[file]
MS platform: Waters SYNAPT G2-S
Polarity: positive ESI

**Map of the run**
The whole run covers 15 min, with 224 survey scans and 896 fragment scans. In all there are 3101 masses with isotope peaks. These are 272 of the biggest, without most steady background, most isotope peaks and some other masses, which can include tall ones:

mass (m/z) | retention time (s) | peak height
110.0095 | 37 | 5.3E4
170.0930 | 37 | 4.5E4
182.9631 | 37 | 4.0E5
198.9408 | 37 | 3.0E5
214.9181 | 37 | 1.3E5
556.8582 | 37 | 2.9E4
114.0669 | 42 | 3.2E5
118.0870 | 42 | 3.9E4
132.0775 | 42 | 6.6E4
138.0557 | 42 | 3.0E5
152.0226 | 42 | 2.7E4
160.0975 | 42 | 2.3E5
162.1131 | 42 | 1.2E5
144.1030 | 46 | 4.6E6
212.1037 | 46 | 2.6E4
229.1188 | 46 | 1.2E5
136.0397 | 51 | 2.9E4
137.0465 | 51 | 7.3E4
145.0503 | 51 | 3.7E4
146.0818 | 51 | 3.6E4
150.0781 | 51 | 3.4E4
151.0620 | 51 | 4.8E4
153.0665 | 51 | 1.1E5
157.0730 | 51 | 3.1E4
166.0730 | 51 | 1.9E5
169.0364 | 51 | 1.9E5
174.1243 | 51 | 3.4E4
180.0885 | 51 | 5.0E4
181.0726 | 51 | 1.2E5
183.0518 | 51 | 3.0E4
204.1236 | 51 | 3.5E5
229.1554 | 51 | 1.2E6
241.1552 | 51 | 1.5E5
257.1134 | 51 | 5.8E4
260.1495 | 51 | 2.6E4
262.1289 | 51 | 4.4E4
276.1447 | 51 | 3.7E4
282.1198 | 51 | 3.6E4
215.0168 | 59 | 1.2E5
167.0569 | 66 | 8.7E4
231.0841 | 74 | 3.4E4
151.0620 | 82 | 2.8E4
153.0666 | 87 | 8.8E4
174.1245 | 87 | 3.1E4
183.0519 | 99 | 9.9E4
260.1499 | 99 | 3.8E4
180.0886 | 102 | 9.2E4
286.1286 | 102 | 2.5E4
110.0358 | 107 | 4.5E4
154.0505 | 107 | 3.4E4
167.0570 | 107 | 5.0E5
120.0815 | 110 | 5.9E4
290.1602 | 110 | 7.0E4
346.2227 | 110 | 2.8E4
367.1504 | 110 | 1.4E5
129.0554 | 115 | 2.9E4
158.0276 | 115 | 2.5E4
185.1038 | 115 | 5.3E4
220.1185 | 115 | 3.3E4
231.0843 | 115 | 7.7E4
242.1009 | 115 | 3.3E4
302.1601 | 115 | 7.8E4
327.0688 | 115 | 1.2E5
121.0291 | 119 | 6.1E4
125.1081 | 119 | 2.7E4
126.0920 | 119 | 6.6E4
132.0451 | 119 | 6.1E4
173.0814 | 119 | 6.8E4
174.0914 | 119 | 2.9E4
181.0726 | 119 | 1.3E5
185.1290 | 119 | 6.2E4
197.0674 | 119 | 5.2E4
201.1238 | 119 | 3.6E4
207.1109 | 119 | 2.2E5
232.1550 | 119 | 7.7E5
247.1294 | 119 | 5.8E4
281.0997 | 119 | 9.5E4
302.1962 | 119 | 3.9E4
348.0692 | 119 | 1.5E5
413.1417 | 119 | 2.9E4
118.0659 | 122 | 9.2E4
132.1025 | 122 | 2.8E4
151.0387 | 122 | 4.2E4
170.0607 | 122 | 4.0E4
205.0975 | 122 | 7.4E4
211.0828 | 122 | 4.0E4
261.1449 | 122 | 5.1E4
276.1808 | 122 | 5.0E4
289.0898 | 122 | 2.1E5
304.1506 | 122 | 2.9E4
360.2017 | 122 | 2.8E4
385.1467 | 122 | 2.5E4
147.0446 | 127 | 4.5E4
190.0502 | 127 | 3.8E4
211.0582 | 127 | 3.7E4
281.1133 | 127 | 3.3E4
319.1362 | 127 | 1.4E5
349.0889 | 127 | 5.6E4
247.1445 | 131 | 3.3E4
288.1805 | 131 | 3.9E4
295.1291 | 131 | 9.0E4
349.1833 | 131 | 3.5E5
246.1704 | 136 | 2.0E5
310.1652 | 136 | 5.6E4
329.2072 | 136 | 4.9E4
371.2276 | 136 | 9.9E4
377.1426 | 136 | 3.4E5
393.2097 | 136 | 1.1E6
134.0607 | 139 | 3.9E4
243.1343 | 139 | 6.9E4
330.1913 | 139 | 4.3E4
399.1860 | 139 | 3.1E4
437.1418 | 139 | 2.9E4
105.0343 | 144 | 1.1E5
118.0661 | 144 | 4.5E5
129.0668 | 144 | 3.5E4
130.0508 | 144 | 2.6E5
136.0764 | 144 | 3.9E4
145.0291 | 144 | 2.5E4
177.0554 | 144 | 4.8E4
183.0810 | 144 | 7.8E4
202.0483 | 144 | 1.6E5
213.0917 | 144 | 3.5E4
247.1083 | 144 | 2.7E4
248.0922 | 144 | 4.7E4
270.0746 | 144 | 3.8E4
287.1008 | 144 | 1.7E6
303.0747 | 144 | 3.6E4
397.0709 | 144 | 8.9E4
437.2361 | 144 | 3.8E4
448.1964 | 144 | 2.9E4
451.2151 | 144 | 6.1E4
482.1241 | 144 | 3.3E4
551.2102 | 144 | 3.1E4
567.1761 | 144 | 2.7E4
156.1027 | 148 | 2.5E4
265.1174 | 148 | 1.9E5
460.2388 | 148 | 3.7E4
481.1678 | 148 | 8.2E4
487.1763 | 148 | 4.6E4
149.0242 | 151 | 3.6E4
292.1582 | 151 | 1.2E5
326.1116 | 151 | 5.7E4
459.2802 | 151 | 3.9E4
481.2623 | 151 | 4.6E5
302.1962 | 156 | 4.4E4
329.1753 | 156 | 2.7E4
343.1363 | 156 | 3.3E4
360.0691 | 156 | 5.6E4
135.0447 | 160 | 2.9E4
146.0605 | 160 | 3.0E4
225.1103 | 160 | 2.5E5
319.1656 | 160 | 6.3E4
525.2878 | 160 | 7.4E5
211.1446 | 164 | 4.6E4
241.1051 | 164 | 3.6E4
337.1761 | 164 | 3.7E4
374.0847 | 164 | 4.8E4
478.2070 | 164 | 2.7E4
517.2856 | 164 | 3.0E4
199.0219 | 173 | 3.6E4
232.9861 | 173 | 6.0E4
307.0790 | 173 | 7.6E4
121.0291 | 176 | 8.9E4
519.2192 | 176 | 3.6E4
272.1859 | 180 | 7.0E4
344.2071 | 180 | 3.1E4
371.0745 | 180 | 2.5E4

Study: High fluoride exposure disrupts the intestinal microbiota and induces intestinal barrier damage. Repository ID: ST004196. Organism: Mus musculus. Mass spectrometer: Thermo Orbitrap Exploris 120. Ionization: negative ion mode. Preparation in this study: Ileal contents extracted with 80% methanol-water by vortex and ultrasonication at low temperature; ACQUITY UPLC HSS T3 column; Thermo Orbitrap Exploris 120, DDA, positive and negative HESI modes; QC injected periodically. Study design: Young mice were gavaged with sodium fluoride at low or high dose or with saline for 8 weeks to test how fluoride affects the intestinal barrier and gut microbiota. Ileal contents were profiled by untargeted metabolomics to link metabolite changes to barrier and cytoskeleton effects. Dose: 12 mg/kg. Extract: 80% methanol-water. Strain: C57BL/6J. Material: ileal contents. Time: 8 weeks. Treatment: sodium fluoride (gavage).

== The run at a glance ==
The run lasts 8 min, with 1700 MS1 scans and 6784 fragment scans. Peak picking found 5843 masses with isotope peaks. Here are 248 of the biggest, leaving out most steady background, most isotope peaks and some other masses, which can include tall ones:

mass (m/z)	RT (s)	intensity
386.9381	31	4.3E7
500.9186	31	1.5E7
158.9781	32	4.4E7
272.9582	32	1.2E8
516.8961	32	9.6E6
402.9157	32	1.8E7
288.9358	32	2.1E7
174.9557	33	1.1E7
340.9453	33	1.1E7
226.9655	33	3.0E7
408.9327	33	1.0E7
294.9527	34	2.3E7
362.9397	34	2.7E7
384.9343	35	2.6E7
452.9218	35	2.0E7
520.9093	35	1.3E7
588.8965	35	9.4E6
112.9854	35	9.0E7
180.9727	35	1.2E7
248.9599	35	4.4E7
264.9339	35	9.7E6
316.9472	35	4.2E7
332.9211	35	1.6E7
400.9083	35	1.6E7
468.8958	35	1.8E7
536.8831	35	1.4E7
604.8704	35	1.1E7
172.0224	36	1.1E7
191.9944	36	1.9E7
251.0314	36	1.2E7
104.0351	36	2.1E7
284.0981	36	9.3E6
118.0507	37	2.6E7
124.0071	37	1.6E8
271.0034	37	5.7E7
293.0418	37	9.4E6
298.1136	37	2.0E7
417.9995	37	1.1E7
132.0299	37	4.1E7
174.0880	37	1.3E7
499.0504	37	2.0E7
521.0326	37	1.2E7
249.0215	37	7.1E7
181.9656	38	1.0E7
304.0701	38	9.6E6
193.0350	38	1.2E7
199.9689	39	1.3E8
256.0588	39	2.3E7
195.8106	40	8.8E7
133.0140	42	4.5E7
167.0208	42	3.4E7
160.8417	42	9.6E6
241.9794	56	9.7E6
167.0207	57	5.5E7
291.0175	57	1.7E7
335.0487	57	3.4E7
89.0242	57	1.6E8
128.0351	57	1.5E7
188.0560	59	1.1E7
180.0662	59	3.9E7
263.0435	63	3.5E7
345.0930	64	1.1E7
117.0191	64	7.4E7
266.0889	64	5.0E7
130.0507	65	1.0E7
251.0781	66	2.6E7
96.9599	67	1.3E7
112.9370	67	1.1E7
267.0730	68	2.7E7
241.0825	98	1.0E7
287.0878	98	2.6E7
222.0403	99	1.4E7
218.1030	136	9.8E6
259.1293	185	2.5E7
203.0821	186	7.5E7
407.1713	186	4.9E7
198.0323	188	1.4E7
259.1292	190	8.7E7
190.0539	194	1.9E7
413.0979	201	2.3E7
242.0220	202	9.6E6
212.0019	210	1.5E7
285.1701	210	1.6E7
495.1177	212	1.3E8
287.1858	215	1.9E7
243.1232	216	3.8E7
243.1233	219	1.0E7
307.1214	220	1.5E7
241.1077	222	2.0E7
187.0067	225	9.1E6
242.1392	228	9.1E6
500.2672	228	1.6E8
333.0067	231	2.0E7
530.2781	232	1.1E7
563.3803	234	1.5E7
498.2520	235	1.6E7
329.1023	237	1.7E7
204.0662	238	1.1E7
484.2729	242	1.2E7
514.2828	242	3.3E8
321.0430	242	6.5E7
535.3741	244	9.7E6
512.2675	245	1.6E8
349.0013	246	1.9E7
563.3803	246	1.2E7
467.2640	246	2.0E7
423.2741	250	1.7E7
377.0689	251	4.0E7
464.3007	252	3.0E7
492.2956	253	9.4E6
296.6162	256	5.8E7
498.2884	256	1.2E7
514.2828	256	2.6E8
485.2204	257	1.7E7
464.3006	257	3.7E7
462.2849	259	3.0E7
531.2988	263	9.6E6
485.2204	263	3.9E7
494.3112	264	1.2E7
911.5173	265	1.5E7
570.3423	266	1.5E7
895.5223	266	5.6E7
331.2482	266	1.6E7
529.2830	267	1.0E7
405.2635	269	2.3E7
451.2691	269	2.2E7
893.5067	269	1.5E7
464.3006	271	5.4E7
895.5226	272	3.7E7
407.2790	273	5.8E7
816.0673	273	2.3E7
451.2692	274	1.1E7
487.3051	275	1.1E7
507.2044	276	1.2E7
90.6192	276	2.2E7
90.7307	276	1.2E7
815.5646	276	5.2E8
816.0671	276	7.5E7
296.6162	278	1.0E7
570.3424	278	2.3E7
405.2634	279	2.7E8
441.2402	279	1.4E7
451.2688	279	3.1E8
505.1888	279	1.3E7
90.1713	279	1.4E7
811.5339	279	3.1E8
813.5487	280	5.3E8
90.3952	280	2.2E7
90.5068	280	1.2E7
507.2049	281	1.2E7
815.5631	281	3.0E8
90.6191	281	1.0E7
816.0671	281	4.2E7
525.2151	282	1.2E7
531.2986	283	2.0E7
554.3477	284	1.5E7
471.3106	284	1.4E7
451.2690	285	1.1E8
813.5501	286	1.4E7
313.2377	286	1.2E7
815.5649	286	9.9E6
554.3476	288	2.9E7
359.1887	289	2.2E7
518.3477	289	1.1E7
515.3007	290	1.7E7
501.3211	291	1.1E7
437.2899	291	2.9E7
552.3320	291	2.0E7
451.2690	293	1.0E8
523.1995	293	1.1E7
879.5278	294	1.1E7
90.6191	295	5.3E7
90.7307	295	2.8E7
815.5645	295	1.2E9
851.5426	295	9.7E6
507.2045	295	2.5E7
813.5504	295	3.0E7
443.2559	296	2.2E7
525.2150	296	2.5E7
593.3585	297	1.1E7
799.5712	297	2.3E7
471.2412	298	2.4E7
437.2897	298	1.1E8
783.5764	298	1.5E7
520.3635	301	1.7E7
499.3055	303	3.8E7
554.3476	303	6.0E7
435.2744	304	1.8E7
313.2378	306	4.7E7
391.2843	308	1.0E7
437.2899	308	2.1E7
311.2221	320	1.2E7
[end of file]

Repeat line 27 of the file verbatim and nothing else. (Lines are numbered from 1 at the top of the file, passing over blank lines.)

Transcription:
151.0620 | 51 | 4.8E4